Fuel Price Morons

Every day now, my timeline is filled with howls of rage from both sides of the Atlantic about the high cost of gas/petrol. There are some local differences: US screams tend to be louder, reflecting their greater exposure to crude oil prices, and they tend to blame Obama for the global price rises, believing (incorrectly) that more drilling at home will fix the problem (search for the #DrillHereDrillNow Twitter hashtag to see some real-time stupidity). British morons are generally more aware of the global nature of oil pricing, so instead they turn their rage on government-imposed fuel duties. Both sides miss the key points: that rising global oil prices are outside the control of any individual or nation; that more US-based drilling will at best slow down the rise while wrecking the environment; that addiction to oil won’t be cured by further addiction; and that Europe has actually avoided the worst of oil addiction by imposing high fuel duty (although our price-per-gallon is much higher, our overall spend on fuel isn’t because we use less).

I used to love driving; I loved my car, and drove it as stupidly as a typical 19 year old wannabe racing driver could do. Then, I found a great job – the only downside being that I had a minimum 80 miles per day commute (much more if I had meetings outside the office). The cost wasn’t an issue for me; my employment package included a company car and fully-expensed fuel; but my minimum of 2.5 hours a day in the car soon started eating away at my enjoyment of driving. Despite the fact that most of my commute was on motorways with a speed limit of 70mph, my average speed was around 25mph, and lower if there had been a serious accident.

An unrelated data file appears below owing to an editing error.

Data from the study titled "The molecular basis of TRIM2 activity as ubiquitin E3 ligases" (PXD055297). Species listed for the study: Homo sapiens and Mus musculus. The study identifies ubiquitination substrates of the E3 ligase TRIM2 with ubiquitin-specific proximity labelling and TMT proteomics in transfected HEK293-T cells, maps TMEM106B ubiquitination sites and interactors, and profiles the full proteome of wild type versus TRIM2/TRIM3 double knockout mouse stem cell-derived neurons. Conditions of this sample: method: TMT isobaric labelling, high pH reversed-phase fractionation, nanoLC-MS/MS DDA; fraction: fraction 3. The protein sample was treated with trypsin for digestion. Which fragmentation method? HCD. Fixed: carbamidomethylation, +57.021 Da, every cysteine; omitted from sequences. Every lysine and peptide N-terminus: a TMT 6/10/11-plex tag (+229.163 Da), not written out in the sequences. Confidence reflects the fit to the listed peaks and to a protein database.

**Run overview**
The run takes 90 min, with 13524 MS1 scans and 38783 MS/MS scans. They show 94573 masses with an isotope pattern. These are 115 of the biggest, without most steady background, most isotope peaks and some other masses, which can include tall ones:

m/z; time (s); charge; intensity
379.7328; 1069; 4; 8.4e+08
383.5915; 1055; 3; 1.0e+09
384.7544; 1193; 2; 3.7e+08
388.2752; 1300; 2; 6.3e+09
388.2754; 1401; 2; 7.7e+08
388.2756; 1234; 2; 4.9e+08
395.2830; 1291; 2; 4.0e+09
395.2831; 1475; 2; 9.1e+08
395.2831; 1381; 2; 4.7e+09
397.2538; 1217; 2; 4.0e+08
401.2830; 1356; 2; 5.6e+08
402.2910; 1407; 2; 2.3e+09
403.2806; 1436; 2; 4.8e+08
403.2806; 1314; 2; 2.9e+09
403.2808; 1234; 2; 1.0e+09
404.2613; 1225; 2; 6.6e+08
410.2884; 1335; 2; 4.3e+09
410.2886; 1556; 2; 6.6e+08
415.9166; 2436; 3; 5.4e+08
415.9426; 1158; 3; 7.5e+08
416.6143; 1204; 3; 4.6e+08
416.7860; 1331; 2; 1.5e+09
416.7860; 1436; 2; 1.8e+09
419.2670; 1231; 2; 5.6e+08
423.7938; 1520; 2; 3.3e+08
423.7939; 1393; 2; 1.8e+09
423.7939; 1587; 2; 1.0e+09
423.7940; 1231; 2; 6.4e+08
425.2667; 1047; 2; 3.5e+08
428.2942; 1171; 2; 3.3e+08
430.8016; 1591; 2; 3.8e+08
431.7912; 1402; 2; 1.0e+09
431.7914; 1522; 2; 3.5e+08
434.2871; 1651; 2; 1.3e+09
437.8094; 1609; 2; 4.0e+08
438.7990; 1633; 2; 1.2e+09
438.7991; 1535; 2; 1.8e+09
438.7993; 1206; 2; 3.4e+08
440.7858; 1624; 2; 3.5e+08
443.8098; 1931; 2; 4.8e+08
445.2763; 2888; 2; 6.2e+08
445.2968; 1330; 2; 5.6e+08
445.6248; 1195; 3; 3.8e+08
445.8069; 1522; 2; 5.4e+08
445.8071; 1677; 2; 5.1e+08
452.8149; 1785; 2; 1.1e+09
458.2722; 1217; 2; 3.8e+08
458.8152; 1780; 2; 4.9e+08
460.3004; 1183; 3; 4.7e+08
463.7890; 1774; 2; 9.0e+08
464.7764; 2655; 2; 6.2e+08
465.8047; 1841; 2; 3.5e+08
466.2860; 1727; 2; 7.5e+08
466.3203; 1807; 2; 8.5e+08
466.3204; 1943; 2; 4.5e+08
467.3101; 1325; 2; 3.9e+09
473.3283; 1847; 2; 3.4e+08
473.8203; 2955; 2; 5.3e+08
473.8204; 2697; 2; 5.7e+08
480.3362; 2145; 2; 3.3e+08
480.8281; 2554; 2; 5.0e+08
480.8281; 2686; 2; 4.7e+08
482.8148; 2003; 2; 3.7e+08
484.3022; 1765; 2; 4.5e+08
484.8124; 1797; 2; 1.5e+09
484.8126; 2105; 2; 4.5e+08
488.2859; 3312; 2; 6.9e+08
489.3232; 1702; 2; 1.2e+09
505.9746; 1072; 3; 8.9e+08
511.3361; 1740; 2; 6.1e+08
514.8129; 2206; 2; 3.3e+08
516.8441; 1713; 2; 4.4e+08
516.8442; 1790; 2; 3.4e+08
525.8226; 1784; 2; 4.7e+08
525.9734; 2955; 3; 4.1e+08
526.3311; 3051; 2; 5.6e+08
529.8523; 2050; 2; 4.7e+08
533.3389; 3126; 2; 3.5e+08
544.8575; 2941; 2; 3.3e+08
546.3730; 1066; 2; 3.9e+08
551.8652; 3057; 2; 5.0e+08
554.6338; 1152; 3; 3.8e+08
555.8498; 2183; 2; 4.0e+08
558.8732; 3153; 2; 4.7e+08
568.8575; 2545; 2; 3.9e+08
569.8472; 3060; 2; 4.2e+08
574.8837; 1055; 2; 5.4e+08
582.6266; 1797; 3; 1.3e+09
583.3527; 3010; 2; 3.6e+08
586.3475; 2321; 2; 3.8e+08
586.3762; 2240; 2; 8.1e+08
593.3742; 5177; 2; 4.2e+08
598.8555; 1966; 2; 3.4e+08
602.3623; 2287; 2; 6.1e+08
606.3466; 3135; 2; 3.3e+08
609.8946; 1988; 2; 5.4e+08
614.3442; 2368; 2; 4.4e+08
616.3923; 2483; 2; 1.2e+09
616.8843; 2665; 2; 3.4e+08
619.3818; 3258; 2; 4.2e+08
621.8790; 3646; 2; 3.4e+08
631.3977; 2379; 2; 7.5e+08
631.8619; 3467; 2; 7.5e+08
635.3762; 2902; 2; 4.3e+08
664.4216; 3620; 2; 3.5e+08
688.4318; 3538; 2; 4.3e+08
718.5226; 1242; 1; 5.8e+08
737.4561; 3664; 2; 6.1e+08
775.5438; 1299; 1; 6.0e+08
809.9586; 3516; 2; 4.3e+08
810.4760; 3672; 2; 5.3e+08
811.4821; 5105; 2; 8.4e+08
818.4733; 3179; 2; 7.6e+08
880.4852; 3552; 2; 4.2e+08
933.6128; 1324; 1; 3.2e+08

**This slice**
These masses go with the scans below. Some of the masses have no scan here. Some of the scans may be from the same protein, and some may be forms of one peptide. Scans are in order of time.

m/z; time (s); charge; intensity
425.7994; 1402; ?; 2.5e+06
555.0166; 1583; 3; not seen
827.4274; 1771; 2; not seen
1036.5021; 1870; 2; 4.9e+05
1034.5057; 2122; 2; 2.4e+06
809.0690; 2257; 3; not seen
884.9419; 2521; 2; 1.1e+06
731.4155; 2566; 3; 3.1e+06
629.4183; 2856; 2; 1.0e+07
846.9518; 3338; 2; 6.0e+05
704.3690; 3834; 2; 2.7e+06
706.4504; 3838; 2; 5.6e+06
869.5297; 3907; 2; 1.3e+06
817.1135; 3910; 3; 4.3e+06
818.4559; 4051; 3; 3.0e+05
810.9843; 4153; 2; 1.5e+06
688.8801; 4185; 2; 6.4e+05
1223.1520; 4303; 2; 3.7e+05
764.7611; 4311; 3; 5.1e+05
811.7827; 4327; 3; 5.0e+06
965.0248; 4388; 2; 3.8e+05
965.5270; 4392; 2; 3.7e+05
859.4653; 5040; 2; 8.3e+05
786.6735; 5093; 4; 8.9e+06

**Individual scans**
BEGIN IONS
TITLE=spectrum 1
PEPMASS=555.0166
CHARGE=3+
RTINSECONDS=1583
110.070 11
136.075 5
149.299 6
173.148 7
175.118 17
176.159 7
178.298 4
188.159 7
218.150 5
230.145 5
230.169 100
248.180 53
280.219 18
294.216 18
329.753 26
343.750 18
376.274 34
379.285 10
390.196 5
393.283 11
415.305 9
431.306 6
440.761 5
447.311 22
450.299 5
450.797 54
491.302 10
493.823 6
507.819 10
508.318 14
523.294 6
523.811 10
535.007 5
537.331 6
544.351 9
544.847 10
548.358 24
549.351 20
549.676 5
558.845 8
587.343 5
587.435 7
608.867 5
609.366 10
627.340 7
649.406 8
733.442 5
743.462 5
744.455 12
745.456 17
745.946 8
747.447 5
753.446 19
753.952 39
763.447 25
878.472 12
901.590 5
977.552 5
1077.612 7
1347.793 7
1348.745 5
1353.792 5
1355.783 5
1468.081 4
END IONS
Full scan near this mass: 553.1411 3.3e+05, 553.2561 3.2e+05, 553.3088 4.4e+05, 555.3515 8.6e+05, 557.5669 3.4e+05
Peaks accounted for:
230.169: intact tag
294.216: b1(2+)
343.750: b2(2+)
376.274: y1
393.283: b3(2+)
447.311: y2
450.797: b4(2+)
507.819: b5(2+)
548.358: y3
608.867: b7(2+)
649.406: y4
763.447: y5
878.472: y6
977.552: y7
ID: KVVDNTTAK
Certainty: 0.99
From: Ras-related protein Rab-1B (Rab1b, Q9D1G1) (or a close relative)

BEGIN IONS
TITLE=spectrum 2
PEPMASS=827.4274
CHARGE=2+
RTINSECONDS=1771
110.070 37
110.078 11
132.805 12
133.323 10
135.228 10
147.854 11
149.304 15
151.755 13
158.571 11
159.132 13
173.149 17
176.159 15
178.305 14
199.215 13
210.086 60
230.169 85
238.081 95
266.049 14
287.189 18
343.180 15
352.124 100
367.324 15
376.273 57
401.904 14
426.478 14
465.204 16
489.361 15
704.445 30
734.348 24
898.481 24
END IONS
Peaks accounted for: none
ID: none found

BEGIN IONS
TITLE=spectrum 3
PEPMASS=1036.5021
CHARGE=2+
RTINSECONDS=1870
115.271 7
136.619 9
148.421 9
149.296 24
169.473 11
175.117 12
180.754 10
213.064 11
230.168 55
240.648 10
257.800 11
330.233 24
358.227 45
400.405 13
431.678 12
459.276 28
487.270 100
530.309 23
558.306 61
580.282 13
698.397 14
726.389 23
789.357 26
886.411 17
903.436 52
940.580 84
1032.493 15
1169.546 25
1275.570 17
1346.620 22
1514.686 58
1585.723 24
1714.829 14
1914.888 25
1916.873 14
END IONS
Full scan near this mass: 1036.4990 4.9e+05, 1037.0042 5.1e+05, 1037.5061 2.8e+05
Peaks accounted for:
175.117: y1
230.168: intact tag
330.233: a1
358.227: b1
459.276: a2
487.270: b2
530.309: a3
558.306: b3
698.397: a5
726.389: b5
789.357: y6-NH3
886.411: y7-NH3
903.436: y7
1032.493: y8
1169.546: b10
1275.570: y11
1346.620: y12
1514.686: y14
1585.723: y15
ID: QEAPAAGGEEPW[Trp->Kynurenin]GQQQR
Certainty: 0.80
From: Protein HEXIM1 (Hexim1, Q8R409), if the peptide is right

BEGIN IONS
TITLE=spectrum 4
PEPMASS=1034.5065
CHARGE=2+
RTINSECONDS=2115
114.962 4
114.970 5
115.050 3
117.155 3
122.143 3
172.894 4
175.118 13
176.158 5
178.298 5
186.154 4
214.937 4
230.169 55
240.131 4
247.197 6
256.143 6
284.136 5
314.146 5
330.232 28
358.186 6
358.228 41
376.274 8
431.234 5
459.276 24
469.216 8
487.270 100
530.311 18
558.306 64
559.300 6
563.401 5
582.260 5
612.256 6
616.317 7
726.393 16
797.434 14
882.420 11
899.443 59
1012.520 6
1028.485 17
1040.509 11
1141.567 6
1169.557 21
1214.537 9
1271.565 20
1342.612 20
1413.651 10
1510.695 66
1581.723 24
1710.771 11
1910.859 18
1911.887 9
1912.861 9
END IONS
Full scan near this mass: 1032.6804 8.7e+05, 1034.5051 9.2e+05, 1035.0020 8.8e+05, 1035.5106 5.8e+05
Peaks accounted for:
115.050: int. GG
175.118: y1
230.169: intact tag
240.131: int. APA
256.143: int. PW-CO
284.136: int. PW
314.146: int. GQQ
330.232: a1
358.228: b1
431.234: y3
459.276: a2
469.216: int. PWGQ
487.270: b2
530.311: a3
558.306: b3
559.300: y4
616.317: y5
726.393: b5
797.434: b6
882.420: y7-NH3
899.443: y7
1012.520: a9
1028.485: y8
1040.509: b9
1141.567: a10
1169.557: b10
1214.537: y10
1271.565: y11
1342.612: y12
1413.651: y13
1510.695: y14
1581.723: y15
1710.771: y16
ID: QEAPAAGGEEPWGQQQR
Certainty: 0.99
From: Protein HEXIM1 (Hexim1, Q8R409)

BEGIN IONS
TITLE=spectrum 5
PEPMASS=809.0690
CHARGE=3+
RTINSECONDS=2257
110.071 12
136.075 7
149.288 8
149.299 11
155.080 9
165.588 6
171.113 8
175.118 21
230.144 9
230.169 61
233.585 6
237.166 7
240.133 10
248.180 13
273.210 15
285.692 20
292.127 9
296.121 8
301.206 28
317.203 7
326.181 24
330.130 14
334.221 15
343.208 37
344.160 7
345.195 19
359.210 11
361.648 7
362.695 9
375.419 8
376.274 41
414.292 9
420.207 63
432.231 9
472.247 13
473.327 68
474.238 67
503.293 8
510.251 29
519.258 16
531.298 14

Day after day, I sat on the M25 (London’s massive ring road, often referred to as “The World’s Biggest Car Park” and subject of the Chris Rea song, Road To Hell), and pondered the wisdom of Britain’s long-term shift from rail to road. I was surrounded by thousands of other people, mostly sitting alone in their own metal boxes, all facing in the same direction, all burning fuel in their own personal engines, and moving very, very slowly.

It slowly became obvious to me that this wasn’t sustainable, either for me personally or for the country. However many lanes were added to the M25, the traffic never sped up significantly – more cars simply arrived to fill the new space. Car ownership and mileage were growing constantly. People were abandoning urban life for the suburban dream. It was clearly impossible to fit cars into a human-sized town or city; the space has to expand to cater for all the cars, whether moving or parked. Car addicts were being offered American-style shopping malls in the middle of nowhere, and town centres were beginning to wither and die as commercial places. And this was long before I first heard about Peak Oil – the (in hindsight) obvious idea that if we keep using more fuel, one day we won’t be able to get it out of the ground quickly enough to serve demand.

My long hours spent behind the wheel took their toll, and I developed back problems and asthma. I grew to hate the car, and became jealous of people who didn’t have to drive to work. Changing to a job where I had to buy my own car made the problem worse. Eventually I moved to a London-based job, sold my car, bought a new bicycle and moved home close to good public transport. On a conservative estimate, I saved £5,000 ($8,000 at today’s rate) a year, my weight fell, my health improved and so did my quality of life.

After 9/11, Osama bin Laden was very clear about his strategy to undermine American power in the Middle East: provoke US revenge attacks, create instability and drive oil prices up to $200 a barrel, thus destroying America’s oil-addicted economy. The 2000 Bush election win had been an effective coup for the oil industry; in the 2003 invasion of Iraq, Bush and the neocons did what bin Laden had invited them to do, and the seeds were sown for a disastrous end-game of rising demand and unstable supply.